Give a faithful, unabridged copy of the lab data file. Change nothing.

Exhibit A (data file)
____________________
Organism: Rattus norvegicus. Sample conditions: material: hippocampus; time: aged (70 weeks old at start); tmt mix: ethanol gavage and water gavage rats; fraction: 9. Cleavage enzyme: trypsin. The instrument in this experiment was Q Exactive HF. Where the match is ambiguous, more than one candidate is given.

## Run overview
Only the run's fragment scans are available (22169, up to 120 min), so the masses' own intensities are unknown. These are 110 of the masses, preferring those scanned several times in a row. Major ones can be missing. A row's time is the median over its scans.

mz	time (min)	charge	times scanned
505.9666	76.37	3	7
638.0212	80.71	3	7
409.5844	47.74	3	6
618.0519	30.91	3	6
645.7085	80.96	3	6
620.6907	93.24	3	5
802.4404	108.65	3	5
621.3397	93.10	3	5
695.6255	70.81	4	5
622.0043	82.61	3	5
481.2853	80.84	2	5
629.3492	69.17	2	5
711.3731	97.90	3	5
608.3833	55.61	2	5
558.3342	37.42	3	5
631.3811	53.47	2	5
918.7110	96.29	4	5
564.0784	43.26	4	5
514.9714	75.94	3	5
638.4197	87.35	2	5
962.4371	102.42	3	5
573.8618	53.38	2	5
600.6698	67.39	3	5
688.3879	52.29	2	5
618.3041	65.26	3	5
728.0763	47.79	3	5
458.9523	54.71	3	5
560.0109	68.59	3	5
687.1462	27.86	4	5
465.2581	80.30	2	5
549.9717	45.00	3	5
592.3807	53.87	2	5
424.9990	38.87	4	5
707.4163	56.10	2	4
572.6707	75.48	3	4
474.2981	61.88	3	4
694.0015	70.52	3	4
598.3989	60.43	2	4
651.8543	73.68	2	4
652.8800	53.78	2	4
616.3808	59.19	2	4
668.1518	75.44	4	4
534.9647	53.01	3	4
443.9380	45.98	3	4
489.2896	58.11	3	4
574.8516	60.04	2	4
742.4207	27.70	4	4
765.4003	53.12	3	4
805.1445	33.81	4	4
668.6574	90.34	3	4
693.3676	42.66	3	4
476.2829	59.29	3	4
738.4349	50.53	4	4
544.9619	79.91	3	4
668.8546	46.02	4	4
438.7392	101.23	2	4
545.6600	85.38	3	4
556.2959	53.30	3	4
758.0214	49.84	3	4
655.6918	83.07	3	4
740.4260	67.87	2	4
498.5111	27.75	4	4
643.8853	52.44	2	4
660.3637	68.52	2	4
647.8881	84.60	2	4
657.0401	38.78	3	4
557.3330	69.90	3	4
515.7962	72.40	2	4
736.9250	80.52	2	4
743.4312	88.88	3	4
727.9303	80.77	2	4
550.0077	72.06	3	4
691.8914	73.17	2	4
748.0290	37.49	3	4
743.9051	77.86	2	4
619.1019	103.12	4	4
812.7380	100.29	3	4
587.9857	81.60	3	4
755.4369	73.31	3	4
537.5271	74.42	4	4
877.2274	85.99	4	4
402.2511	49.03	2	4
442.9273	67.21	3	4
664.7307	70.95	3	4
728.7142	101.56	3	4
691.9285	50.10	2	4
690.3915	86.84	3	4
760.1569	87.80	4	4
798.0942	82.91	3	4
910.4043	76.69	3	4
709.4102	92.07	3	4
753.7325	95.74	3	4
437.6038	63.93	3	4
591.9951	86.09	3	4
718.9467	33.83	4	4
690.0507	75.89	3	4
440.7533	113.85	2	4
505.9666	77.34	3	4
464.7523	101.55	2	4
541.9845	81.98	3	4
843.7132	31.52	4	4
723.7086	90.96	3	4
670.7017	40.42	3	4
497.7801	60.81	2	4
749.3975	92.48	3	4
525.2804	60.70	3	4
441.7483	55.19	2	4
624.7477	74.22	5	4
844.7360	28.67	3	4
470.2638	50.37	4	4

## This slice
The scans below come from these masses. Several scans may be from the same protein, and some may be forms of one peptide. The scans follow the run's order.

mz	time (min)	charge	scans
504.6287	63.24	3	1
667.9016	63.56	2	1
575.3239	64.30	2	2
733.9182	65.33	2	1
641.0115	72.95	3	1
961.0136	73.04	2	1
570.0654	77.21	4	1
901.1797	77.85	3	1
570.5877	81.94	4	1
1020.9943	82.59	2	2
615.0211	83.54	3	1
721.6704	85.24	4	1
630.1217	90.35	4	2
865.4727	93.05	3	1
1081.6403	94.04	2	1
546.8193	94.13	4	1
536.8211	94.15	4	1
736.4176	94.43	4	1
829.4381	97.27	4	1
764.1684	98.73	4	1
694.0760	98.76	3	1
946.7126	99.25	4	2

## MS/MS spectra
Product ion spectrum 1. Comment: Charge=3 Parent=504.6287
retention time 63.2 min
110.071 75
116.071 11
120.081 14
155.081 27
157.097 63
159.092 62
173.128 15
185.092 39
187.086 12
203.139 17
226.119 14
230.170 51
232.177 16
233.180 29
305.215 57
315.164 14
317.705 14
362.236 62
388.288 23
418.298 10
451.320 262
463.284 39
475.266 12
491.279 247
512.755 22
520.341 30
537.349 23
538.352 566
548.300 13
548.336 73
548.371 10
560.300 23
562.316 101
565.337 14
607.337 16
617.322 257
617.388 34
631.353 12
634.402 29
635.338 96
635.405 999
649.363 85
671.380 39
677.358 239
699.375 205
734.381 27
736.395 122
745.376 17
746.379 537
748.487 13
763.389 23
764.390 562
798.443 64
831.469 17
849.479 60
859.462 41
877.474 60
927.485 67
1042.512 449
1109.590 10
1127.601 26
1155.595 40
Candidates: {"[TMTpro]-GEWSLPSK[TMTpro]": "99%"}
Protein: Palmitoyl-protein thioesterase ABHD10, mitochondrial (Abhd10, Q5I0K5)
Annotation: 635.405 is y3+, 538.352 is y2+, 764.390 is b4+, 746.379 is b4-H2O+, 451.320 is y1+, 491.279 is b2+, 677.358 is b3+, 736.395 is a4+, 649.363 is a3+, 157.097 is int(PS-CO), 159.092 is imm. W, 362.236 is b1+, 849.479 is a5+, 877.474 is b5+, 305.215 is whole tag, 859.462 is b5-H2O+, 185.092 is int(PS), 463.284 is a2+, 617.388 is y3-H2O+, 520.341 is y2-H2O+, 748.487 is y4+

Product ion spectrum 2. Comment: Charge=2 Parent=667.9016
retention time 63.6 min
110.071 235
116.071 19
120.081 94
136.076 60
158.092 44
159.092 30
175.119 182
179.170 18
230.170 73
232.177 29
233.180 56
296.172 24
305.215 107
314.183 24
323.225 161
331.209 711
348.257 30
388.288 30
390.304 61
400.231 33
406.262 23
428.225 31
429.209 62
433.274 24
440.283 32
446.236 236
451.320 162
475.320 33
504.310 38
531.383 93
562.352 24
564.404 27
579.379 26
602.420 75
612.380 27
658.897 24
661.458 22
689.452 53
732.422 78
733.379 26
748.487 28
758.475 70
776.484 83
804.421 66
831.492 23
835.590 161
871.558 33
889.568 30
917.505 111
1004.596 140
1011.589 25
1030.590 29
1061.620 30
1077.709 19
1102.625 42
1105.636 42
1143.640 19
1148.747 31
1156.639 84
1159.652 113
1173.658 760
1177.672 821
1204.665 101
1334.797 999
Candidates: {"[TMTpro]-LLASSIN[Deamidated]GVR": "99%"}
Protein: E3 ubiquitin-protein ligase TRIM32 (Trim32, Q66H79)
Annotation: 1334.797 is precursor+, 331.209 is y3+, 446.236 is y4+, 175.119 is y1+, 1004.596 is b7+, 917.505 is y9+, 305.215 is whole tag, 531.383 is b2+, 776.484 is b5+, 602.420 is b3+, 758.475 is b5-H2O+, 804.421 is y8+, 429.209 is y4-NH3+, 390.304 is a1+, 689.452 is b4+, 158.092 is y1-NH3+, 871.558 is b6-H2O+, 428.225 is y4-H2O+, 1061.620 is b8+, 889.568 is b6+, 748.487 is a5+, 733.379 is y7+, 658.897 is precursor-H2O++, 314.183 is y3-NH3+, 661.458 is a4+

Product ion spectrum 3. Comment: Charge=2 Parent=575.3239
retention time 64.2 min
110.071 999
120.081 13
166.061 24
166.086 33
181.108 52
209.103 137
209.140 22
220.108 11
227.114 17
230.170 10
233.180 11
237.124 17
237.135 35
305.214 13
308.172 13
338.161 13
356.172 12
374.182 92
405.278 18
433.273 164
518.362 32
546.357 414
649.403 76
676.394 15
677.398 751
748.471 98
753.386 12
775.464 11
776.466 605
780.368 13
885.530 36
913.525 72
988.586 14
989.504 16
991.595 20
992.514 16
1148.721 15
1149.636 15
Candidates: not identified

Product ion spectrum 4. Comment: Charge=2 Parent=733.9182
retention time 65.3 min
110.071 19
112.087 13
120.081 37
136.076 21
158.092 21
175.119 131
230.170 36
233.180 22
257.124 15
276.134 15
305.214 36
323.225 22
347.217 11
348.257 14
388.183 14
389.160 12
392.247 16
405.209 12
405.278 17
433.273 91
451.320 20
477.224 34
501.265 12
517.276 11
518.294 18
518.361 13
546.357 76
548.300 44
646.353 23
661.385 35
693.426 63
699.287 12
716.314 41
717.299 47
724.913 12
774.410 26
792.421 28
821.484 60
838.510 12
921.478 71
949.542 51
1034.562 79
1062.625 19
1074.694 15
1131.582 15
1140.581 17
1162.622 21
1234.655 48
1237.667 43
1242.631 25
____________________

Organism: Rattus norvegicus. Sample conditions: material: hippocampus; time: aged (70 weeks old at start); tmt mix: ethanol gavage and water gavage rats; fraction: 9. Cleavage enzyme: trypsin. The instrument in this experiment was Q Exactive HF. Where the match is ambiguous, more than one candidate is given.

## Run overview
Only the run's fragment scans are available (22169, up to 120 min), so the masses' own intensities are unknown. These are 110 of the masses, preferring those scanned several times in a row. Major ones can be missing. A row's time is the median over its scans.

mz	time (min)	charge	times scanned
505.9666	76.37	3	7
638.0212	80.71	3	7
409.5844	47.74	3	6
618.0519	30.91	3	6
645.7085	80.96	3	6
620.6907	93.24	3	5
802.4404	108.65	3	5
621.3397	93.10	3	5
695.6255	70.81	4	5
622.0043	82.61	3	5
481.2853	80.84	2	5
629.3492	69.17	2	5
711.3731	97.90	3	5
608.3833	55.61	2	5
558.3342	37.42	3	5
631.3811	53.47	2	5
918.7110	96.29	4	5
564.0784	43.26	4	5
514.9714	75.94	3	5
638.4197	87.35	2	5
962.4371	102.42	3	5
573.8618	53.38	2	5
600.6698	67.39	3	5
688.3879	52.29	2	5
618.3041	65.26	3	5
728.0763	47.79	3	5
458.9523	54.71	3	5
560.0109	68.59	3	5
687.1462	27.86	4	5
465.2581	80.30	2	5
549.9717	45.00	3	5
592.3807	53.87	2	5
424.9990	38.87	4	5
707.4163	56.10	2	4
572.6707	75.48	3	4
474.2981	61.88	3	4
694.0015	70.52	3	4
598.3989	60.43	2	4
651.8543	73.68	2	4
652.8800	53.78	2	4
616.3808	59.19	2	4
668.1518	75.44	4	4
534.9647	53.01	3	4
443.9380	45.98	3	4
489.2896	58.11	3	4
574.8516	60.04	2	4
742.4207	27.70	4	4
765.4003	53.12	3	4
805.1445	33.81	4	4
668.6574	90.34	3	4
693.3676	42.66	3	4
476.2829	59.29	3	4
738.4349	50.53	4	4
544.9619	79.91	3	4
668.8546	46.02	4	4
438.7392	101.23	2	4
545.6600	85.38	3	4
556.2959	53.30	3	4
758.0214	49.84	3	4
655.6918	83.07	3	4
740.4260	67.87	2	4
498.5111	27.75	4	4
643.8853	52.44	2	4
660.3637	68.52	2	4
647.8881	84.60	2	4
657.0401	38.78	3	4
557.3330	69.90	3	4
515.7962	72.40	2	4
736.9250	80.52	2	4
743.4312	88.88	3	4
727.9303	80.77	2	4
550.0077	72.06	3	4
691.8914	73.17	2	4
748.0290	37.49	3	4
743.9051	77.86	2	4
619.1019	103.12	4	4
812.7380	100.29	3	4
587.9857	81.60	3	4
755.4369	73.31	3	4
537.5271	74.42	4	4
877.2274	85.99	4	4
402.2511	49.03	2	4
442.9273	67.21	3	4
664.7307	70.95	3	4
728.7142	101.56	3	4
691.9285	50.10	2	4
690.3915	86.84	3	4
760.1569	87.80	4	4
798.0942	82.91	3	4
910.4043	76.69	3	4
709.4102	92.07	3	4
753.7325	95.74	3	4
437.6038	63.93	3	4
591.9951	86.09	3	4
718.9467	33.83	4	4
690.0507	75.89	3	4
440.7533	113.85	2	4
505.9666	77.34	3	4
464.7523	101.55	2	4
541.9845	81.98	3	4
843.7132	31.52	4	4
723.7086	90.96	3	4
670.7017	40.42	3	4
497.7801	60.81	2	4
749.3975	92.48	3	4
525.2804	60.70	3	4
441.7483	55.19	2	4
624.7477	74.22	5	4
844.7360	28.67	3	4
470.2638	50.37	4	4

## This slice
The scans below come from these masses. Several scans may be from the same protein, and some may be forms of one peptide. The scans follow the run's order.

mz	time (min)	charge	scans
504.6287	63.24	3	1
667.9016	63.56	2	1
575.3239	64.30	2	2
733.9182	65.33	2	1
641.0115	72.95	3	1
961.0136	73.04	2	1
570.0654	77.21	4	1
901.1797	77.85	3	1
570.5877	81.94	4	1
1020.9943	82.59	2	2
615.0211	83.54	3	1
721.6704	85.24	4	1
630.1217	90.35	4	2
865.4727	93.05	3	1
1081.6403	94.04	2	1
546.8193	94.13	4	1
536.8211	94.15	4	1
736.4176	94.43	4	1
829.4381	97.27	4	1
764.1684	98.73	4	1
694.0760	98.76	3	1
946.7126	99.25	4	2

## MS/MS spectra
Product ion spectrum 1. Comment: Charge=3 Parent=504.6287
retention time 63.2 min
110.071 75
116.071 11
120.081 14
155.081 27
157.097 63
159.092 62
173.128 15
185.092 39
187.086 12
203.139 17
226.119 14
230.170 51
232.177 16
233.180 29
305.215 57
315.164 14
317.705 14
362.236 62
388.288 23
418.298 10
451.320 262
463.284 39
475.266 12
491.279 247
512.755 22
520.341 30
537.349 23
538.352 566
548.300 13
548.336 73
548.371 10
560.300 23
562.316 101
565.337 14
607.337 16
617.322 257
617.388 34
631.353 12
634.402 29
635.338 96
635.405 999
649.363 85
671.380 39
677.358 239
699.375 205
734.381 27
736.395 122
745.376 17
746.379 537
748.487 13
763.389 23
764.390 562
798.443 64
831.469 17
849.479 60
859.462 41
877.474 60
927.485 67
1042.512 449
1109.590 10
1127.601 26
1155.595 40
Candidates: {"[TMTpro]-GEWSLPSK[TMTpro]": "99%"}
Protein: Palmitoyl-protein thioesterase ABHD10, mitochondrial (Abhd10, Q5I0K5)
Annotation: 635.405 is y3+, 538.352 is y2+, 764.390 is b4+, 746.379 is b4-H2O+, 451.320 is y1+, 491.279 is b2+, 677.358 is b3+, 736.395 is a4+, 649.363 is a3+, 157.097 is int(PS-CO), 159.092 is imm. W, 362.236 is b1+, 849.479 is a5+, 877.474 is b5+, 305.215 is whole tag, 859.462 is b5-H2O+, 185.092 is int(PS), 463.284 is a2+, 617.388 is y3-H2O+, 520.341 is y2-H2O+, 748.487 is y4+

Product ion spectrum 2. Comment: Charge=2 Parent=667.9016
retention time 63.6 min
110.071 235
116.071 19
120.081 94
136.076 60
158.092 44
159.092 30
175.119 182
179.170 18
230.170 73
232.177 29
233.180 56
296.172 24
305.215 107
314.183 24
323.225 161
331.209 711
348.257 30
388.288 30
390.304 61
400.231 33
406.262 23
428.225 31
429.209 62
433.274 24
440.283 32
446.236 236
451.320 162
475.320 33
504.310 38
531.383 93
562.352 24
564.404 27
579.379 26
602.420 75
612.380 27
658.897 24
661.458 22
689.452 53
732.422 78
733.379 26
748.487 28
758.475 70
776.484 83
804.421 66
831.492 23
835.590 161
871.558 33
889.568 30
917.505 111
1004.596 140
1011.589 25
1030.590 29
1061.620 30
1077.709 19
1102.625 42
1105.636 42
1143.640 19
1148.747 31
1156.639 84
1159.652 113
1173.658 760
1177.672 821
1204.665 101
1334.797 999
Candidates: {"[TMTpro]-LLASSIN[Deamidated]GVR": "99%"}
Protein: E3 ubiquitin-protein ligase TRIM32 (Trim32, Q66H79)
Annotation: 1334.797 is precursor+, 331.209 is y3+, 446.236 is y4+, 175.119 is y1+, 1004.596 is b7+, 917.505 is y9+, 305.215 is whole tag, 531.383 is b2+, 776.484 is b5+, 602.420 is b3+, 758.475 is b5-H2O+, 804.421 is y8+, 429.209 is y4-NH3+, 390.304 is a1+, 689.452 is b4+, 158.092 is y1-NH3+, 871.558 is b6-H2O+, 428.225 is y4-H2O+, 1061.620 is b8+, 889.568 is b6+, 748.487 is a5+, 733.379 is y7+, 658.897 is precursor-H2O++, 314.183 is y3-NH3+, 661.458 is a4+

Product ion spectrum 3. Comment: Charge=2 Parent=575.3239
retention time 64.2 min
110.071 999
120.081 13
166.061 24
166.086 33
181.108 52
209.103 137
209.140 22
220.108 11
227.114 17
230.170 10
233.180 11
237.124 17
237.135 35
305.214 13
308.172 13
338.161 13
356.172 12
374.182 92
405.278 18
433.273 164
518.362 32
546.357 414
649.403 76
676.394 15
677.398 751
748.471 98
753.386 12
775.464 11
776.466 605
780.368 13
885.530 36
913.525 72
988.586 14
989.504 16
991.595 20
992.514 16
1148.721 15
1149.636 15
Candidates: not identified

Product ion spectrum 4. Comment: Charge=2 Parent=733.9182
retention time 65.3 min
110.071 19
112.087 13
120.081 37
136.076 21
158.092 21
175.119 131
230.170 36
233.180 22
257.124 15
276.134 15
305.214 36
323.225 22
347.217 11
348.257 14
388.183 14
389.160 12
392.247 16
405.209 12
405.278 17
433.273 91
451.320 20
477.224 34
501.265 12
517.276 11
518.294 18
518.361 13
546.357 76
548.300 44
646.353 23
661.385 35
693.426 63
699.287 12
716.314 41
717.299 47
724.913 12
774.410 26
792.421 28
821.484 60
838.510 12
921.478 71
949.542 51
1034.562 79
1062.625 19
1074.694 15
1131.582 15
1140.581 17
1162.622 21
1234.655 48
1237.667 43
1242.631 25